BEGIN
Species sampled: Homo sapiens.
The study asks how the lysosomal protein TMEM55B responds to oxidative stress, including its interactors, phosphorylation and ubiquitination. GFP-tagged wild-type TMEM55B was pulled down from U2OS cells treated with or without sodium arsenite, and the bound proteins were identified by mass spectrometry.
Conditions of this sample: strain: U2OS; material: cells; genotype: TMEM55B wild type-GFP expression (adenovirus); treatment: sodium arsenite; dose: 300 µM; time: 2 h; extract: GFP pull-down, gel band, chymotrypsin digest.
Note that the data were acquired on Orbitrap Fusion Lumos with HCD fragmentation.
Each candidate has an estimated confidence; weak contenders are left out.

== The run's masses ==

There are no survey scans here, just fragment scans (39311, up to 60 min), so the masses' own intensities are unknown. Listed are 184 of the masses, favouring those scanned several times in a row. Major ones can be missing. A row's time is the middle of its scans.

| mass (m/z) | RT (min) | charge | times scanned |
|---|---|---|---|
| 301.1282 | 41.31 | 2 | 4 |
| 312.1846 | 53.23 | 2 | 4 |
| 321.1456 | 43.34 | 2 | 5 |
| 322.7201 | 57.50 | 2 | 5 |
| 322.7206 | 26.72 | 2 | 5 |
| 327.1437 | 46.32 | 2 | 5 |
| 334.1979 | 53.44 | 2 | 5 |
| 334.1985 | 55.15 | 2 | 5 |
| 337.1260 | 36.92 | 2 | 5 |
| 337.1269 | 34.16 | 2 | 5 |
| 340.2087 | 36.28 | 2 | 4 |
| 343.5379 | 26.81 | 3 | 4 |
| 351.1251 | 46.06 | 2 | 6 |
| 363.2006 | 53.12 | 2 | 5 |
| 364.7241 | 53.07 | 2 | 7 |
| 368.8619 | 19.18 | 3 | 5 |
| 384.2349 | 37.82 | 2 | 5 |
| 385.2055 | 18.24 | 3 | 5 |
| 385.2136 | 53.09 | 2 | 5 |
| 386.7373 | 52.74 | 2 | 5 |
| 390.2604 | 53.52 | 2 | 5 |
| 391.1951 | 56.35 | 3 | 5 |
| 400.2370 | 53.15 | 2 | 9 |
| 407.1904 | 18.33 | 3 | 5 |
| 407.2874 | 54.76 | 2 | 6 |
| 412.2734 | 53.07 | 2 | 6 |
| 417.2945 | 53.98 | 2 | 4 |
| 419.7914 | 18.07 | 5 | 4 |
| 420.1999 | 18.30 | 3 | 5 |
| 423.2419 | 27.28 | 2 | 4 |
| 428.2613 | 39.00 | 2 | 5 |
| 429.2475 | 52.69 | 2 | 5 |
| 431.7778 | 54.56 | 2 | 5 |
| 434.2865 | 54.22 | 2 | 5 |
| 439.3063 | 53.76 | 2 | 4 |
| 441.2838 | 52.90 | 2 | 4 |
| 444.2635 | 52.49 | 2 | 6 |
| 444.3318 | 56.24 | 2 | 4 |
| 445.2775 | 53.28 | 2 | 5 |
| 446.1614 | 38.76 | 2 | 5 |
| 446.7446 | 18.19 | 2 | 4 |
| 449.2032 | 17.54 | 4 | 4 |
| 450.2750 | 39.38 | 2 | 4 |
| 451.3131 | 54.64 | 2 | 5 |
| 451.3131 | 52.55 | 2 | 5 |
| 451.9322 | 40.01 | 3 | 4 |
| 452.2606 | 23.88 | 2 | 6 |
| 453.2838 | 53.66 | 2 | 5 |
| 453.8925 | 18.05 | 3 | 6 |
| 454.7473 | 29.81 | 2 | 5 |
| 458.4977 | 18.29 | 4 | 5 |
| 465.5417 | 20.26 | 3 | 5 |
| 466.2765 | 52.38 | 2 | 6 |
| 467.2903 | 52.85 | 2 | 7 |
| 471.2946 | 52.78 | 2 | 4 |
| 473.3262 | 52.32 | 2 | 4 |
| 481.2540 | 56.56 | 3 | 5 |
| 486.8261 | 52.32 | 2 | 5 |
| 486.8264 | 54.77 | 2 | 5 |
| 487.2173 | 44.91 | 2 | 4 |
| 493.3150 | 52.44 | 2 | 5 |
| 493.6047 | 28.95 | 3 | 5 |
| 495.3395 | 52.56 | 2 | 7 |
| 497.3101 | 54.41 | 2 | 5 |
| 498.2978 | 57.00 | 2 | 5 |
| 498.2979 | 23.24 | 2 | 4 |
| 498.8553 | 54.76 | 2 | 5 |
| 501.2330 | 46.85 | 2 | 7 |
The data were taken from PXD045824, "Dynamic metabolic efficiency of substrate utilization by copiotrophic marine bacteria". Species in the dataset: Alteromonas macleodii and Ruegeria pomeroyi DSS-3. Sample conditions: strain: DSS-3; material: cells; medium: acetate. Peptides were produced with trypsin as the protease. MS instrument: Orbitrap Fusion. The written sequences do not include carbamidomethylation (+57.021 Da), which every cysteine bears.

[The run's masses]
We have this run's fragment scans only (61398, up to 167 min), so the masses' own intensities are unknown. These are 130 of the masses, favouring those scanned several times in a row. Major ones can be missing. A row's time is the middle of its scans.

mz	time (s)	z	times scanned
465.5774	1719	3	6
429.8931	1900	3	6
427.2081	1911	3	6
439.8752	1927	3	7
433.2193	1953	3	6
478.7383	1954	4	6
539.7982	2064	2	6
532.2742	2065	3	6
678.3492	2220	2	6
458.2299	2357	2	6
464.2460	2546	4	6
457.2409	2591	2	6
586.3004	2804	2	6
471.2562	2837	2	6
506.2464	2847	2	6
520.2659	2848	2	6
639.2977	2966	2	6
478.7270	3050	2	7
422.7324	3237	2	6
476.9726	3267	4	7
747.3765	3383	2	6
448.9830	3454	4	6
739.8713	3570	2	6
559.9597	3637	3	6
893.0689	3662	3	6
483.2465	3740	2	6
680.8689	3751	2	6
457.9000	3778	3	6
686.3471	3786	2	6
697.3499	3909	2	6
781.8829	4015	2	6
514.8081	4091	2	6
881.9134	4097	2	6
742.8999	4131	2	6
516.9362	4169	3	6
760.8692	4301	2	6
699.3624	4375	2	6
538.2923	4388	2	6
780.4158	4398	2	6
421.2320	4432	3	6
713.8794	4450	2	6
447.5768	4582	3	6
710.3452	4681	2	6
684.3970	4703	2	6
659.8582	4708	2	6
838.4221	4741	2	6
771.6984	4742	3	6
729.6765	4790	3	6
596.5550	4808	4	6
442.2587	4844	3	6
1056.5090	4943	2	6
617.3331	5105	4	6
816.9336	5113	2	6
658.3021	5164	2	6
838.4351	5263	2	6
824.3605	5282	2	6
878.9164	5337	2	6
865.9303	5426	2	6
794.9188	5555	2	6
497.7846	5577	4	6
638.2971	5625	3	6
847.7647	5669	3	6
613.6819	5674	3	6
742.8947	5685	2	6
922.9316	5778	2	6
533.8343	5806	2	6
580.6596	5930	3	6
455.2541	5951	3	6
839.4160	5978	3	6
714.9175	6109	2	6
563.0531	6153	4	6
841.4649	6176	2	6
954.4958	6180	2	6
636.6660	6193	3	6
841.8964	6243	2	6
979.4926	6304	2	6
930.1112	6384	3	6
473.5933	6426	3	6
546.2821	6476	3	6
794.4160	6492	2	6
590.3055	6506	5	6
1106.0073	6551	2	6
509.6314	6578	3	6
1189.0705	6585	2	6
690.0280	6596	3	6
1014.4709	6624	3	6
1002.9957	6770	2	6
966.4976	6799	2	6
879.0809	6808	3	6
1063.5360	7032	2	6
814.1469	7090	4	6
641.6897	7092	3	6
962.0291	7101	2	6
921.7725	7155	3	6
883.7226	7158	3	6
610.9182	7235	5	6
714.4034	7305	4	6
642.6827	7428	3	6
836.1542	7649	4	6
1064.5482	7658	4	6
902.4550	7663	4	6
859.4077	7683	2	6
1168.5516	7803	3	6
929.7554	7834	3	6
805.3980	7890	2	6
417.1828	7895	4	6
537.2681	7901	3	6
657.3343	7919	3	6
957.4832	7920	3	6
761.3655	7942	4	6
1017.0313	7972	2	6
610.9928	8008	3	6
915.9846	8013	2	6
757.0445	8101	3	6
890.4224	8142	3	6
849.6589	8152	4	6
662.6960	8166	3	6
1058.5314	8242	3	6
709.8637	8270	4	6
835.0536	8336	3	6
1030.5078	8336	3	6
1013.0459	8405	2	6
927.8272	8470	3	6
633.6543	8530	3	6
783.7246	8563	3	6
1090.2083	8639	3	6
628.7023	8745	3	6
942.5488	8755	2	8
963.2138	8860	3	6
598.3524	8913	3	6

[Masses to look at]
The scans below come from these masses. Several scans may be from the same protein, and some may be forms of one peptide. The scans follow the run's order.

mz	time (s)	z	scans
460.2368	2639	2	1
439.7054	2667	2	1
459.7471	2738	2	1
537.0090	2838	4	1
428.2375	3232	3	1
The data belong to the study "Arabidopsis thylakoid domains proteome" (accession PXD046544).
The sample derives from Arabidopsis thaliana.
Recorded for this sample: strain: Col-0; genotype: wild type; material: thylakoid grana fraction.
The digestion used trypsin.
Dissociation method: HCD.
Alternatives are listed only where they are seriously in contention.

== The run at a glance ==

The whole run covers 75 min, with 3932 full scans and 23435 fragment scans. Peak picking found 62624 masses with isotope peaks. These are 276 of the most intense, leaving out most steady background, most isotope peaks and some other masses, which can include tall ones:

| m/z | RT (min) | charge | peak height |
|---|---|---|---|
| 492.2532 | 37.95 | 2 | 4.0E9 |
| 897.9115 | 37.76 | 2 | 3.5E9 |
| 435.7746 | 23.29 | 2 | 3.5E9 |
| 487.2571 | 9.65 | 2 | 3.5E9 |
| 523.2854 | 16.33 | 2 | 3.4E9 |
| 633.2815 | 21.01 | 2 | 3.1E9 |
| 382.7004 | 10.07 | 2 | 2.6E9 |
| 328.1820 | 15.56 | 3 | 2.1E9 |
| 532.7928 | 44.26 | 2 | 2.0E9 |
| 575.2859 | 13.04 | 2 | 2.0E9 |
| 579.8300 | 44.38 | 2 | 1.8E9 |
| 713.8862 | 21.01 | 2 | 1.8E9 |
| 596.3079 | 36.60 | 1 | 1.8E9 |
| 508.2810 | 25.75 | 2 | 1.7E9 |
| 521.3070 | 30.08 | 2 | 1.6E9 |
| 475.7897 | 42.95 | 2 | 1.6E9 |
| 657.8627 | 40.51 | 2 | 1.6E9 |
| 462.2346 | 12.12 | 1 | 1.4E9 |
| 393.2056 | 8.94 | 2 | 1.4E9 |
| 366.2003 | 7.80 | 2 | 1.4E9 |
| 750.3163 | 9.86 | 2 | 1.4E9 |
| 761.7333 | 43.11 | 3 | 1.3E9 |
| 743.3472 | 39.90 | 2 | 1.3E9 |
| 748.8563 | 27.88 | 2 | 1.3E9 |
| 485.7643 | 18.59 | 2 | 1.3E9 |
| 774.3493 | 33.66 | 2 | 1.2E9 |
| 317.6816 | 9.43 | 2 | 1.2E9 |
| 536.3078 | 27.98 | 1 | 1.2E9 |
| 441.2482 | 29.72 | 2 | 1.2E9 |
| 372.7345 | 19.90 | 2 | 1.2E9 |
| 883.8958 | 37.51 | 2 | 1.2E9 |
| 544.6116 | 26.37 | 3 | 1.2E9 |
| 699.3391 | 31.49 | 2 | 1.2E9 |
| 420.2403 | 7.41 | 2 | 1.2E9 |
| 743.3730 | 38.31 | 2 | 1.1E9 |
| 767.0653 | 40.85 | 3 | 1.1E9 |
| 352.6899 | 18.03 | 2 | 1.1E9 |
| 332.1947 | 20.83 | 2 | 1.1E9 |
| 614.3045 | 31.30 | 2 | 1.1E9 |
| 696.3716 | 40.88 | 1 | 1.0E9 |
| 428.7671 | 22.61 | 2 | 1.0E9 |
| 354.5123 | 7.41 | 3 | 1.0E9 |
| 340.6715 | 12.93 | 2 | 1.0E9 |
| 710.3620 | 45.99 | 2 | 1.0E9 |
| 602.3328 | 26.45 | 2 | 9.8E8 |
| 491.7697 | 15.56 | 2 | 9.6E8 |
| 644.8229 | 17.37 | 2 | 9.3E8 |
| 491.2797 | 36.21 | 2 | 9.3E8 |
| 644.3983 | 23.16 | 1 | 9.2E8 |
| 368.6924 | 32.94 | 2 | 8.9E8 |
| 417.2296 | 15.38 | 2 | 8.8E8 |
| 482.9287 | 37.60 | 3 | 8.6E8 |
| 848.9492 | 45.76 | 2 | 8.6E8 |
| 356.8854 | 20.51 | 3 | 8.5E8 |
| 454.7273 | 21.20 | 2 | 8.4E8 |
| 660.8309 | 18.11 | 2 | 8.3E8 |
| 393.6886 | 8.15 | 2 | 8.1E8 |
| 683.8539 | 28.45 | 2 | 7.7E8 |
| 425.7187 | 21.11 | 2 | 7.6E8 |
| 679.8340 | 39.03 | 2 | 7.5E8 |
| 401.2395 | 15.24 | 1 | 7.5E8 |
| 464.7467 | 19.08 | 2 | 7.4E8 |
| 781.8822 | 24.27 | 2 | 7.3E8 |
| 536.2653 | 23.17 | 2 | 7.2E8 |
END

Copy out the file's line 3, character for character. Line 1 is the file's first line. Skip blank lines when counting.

Conditions of this sample: strain: U2OS; material: cells; genotype: TMEM55B wild type-GFP expression (adenovirus); treatment: sodium arsenite; dose: 300 µM; time: 2 h; extract: GFP pull-down, gel band, chymotrypsin digest.